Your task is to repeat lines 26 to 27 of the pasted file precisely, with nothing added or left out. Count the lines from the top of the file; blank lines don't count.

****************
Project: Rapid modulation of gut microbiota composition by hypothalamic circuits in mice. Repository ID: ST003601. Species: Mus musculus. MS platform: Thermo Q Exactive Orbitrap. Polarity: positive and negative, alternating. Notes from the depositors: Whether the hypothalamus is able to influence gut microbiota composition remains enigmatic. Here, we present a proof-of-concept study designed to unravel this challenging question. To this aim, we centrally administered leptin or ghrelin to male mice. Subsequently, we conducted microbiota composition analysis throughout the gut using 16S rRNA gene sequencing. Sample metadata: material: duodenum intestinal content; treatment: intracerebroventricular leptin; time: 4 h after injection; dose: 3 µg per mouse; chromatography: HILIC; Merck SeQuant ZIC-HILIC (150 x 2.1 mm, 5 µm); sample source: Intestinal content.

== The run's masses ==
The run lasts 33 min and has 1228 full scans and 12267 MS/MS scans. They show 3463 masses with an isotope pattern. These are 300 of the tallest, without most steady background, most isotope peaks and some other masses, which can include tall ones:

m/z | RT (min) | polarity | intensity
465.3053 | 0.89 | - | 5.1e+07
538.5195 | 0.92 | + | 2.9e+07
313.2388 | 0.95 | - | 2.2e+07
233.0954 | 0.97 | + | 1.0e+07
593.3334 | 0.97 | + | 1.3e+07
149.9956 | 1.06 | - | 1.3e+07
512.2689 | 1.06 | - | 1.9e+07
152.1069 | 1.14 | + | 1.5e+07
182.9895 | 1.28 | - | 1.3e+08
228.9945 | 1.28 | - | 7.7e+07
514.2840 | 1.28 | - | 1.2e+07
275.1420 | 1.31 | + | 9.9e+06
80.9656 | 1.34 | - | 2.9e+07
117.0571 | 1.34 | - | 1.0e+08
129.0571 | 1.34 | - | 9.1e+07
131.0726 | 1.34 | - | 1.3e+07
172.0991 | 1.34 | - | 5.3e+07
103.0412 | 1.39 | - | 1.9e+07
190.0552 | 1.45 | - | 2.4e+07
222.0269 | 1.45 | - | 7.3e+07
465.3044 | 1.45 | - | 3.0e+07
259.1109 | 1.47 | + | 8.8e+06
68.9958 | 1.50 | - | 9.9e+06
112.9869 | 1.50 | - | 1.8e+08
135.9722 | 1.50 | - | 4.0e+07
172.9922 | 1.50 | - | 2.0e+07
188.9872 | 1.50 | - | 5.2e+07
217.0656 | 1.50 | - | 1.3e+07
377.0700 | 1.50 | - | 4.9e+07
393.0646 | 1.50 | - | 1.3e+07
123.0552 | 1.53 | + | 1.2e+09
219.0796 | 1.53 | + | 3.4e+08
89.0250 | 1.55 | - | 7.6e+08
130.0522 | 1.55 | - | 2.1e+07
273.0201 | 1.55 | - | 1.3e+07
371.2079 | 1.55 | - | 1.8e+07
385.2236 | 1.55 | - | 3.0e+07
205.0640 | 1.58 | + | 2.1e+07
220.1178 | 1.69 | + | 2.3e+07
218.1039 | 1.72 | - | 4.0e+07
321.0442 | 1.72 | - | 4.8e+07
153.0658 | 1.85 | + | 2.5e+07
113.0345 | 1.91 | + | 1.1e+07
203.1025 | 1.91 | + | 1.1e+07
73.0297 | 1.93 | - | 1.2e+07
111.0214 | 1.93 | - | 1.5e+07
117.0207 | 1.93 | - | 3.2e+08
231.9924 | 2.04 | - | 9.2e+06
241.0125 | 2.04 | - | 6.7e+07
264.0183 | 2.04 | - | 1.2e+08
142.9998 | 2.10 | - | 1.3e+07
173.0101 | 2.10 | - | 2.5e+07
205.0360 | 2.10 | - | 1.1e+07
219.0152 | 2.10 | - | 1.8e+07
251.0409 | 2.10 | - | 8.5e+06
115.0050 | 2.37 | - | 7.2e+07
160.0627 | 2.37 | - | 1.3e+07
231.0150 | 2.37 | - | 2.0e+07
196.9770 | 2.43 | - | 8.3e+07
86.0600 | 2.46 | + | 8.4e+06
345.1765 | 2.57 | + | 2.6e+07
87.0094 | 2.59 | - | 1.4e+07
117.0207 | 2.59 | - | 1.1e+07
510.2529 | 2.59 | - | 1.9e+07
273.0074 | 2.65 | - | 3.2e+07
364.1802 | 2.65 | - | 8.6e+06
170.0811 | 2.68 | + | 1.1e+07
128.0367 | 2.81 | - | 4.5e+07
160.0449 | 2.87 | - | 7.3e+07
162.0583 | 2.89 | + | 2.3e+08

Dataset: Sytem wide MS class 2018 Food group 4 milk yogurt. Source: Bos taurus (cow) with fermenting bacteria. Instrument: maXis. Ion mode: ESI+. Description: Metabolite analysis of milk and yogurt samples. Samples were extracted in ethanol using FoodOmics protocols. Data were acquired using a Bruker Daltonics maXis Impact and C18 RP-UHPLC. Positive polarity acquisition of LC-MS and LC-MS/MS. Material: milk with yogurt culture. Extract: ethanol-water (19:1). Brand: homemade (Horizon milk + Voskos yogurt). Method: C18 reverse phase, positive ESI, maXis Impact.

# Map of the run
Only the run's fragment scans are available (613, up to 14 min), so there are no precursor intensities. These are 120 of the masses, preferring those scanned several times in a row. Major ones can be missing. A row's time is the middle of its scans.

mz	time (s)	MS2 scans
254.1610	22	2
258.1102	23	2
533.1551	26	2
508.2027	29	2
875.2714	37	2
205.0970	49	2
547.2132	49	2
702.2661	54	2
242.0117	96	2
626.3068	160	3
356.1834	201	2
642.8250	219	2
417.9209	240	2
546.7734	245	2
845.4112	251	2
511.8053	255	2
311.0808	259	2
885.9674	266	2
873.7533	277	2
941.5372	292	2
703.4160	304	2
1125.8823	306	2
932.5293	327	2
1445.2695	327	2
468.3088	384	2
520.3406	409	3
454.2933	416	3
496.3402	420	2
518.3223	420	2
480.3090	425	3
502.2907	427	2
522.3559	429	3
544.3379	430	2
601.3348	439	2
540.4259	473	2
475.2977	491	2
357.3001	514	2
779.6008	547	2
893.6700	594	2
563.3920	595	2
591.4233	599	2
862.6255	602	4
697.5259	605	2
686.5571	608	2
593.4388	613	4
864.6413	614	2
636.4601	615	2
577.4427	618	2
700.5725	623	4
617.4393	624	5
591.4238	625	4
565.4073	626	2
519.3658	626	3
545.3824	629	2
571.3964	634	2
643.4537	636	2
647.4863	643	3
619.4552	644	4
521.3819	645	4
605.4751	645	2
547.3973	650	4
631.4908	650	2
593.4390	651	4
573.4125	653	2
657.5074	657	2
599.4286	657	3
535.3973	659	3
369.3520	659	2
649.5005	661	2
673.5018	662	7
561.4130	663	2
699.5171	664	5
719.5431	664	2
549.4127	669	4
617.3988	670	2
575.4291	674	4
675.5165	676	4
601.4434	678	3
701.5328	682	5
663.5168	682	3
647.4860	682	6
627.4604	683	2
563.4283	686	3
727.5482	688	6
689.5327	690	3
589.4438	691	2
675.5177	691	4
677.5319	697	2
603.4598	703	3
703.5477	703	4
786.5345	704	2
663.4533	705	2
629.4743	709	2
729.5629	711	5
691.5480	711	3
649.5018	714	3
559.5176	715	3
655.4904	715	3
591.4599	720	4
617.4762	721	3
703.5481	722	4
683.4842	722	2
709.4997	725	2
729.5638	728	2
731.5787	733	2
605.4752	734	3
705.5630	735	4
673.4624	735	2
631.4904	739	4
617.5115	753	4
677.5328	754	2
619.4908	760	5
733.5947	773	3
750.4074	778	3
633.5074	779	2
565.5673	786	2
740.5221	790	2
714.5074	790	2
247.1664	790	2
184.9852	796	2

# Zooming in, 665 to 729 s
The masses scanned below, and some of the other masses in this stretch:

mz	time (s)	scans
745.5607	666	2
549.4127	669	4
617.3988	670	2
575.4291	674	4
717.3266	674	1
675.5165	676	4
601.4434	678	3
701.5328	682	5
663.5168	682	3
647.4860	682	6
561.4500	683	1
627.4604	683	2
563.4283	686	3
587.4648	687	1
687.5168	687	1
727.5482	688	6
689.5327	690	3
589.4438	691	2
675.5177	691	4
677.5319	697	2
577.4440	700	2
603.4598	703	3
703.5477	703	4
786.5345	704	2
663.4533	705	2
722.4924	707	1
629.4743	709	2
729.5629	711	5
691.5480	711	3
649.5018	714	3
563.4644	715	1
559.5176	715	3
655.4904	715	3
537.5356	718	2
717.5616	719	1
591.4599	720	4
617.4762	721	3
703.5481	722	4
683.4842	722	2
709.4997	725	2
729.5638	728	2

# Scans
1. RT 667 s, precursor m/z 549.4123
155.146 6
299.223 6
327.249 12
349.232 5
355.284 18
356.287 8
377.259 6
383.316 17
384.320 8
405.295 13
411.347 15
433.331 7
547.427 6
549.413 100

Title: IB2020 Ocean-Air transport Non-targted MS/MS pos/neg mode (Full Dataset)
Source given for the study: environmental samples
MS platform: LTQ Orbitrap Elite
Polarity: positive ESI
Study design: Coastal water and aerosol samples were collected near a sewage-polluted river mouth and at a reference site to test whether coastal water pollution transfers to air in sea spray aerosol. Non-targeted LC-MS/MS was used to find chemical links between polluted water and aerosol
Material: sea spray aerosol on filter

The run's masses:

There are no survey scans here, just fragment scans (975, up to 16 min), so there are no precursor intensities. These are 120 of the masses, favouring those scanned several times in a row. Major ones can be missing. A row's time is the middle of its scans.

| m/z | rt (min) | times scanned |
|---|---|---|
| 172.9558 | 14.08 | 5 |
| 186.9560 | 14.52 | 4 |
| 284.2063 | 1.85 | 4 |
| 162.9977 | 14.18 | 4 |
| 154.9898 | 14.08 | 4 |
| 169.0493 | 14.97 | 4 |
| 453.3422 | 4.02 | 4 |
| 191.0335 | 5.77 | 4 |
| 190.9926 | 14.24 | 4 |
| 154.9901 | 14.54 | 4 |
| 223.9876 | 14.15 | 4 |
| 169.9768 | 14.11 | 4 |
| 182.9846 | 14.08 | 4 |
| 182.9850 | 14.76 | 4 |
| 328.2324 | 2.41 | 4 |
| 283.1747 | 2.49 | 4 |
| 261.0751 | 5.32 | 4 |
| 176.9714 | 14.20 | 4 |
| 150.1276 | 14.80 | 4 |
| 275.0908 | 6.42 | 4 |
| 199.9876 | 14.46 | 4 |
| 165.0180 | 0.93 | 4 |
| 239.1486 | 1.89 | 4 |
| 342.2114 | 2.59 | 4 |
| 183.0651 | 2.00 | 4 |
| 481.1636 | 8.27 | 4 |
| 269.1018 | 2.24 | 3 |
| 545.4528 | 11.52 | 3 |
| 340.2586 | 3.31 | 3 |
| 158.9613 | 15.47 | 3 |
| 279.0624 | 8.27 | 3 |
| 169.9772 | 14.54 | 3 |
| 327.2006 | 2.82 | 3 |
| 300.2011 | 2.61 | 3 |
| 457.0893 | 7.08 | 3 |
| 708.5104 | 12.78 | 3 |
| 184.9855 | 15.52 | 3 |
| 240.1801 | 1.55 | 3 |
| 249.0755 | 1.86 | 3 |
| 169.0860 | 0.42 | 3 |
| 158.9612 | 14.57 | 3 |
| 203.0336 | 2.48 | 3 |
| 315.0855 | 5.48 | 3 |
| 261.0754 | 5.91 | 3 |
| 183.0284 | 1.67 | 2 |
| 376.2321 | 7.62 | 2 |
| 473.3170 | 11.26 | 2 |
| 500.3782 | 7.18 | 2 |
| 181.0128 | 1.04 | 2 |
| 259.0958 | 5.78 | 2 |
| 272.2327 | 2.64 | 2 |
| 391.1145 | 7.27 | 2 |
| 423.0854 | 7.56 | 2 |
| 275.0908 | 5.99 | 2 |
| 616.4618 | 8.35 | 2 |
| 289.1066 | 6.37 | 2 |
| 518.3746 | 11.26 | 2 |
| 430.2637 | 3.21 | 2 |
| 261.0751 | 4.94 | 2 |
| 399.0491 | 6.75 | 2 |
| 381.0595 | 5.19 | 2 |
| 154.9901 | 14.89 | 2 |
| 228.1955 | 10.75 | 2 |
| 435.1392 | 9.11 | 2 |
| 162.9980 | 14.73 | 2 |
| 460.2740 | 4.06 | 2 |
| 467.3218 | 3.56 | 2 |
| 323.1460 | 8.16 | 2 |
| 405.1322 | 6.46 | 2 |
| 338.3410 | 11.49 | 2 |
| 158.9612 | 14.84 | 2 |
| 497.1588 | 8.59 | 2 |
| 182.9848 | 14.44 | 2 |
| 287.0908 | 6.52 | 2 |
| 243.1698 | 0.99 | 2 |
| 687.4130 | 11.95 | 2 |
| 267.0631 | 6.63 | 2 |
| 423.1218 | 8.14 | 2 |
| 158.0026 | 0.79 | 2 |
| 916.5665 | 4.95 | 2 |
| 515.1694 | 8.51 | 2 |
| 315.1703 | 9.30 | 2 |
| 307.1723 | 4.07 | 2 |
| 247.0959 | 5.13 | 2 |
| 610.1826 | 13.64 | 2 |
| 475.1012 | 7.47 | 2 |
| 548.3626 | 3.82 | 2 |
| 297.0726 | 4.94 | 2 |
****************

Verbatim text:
259.1109 | 1.47 | + | 8.8e+06
68.9958 | 1.50 | - | 9.9e+06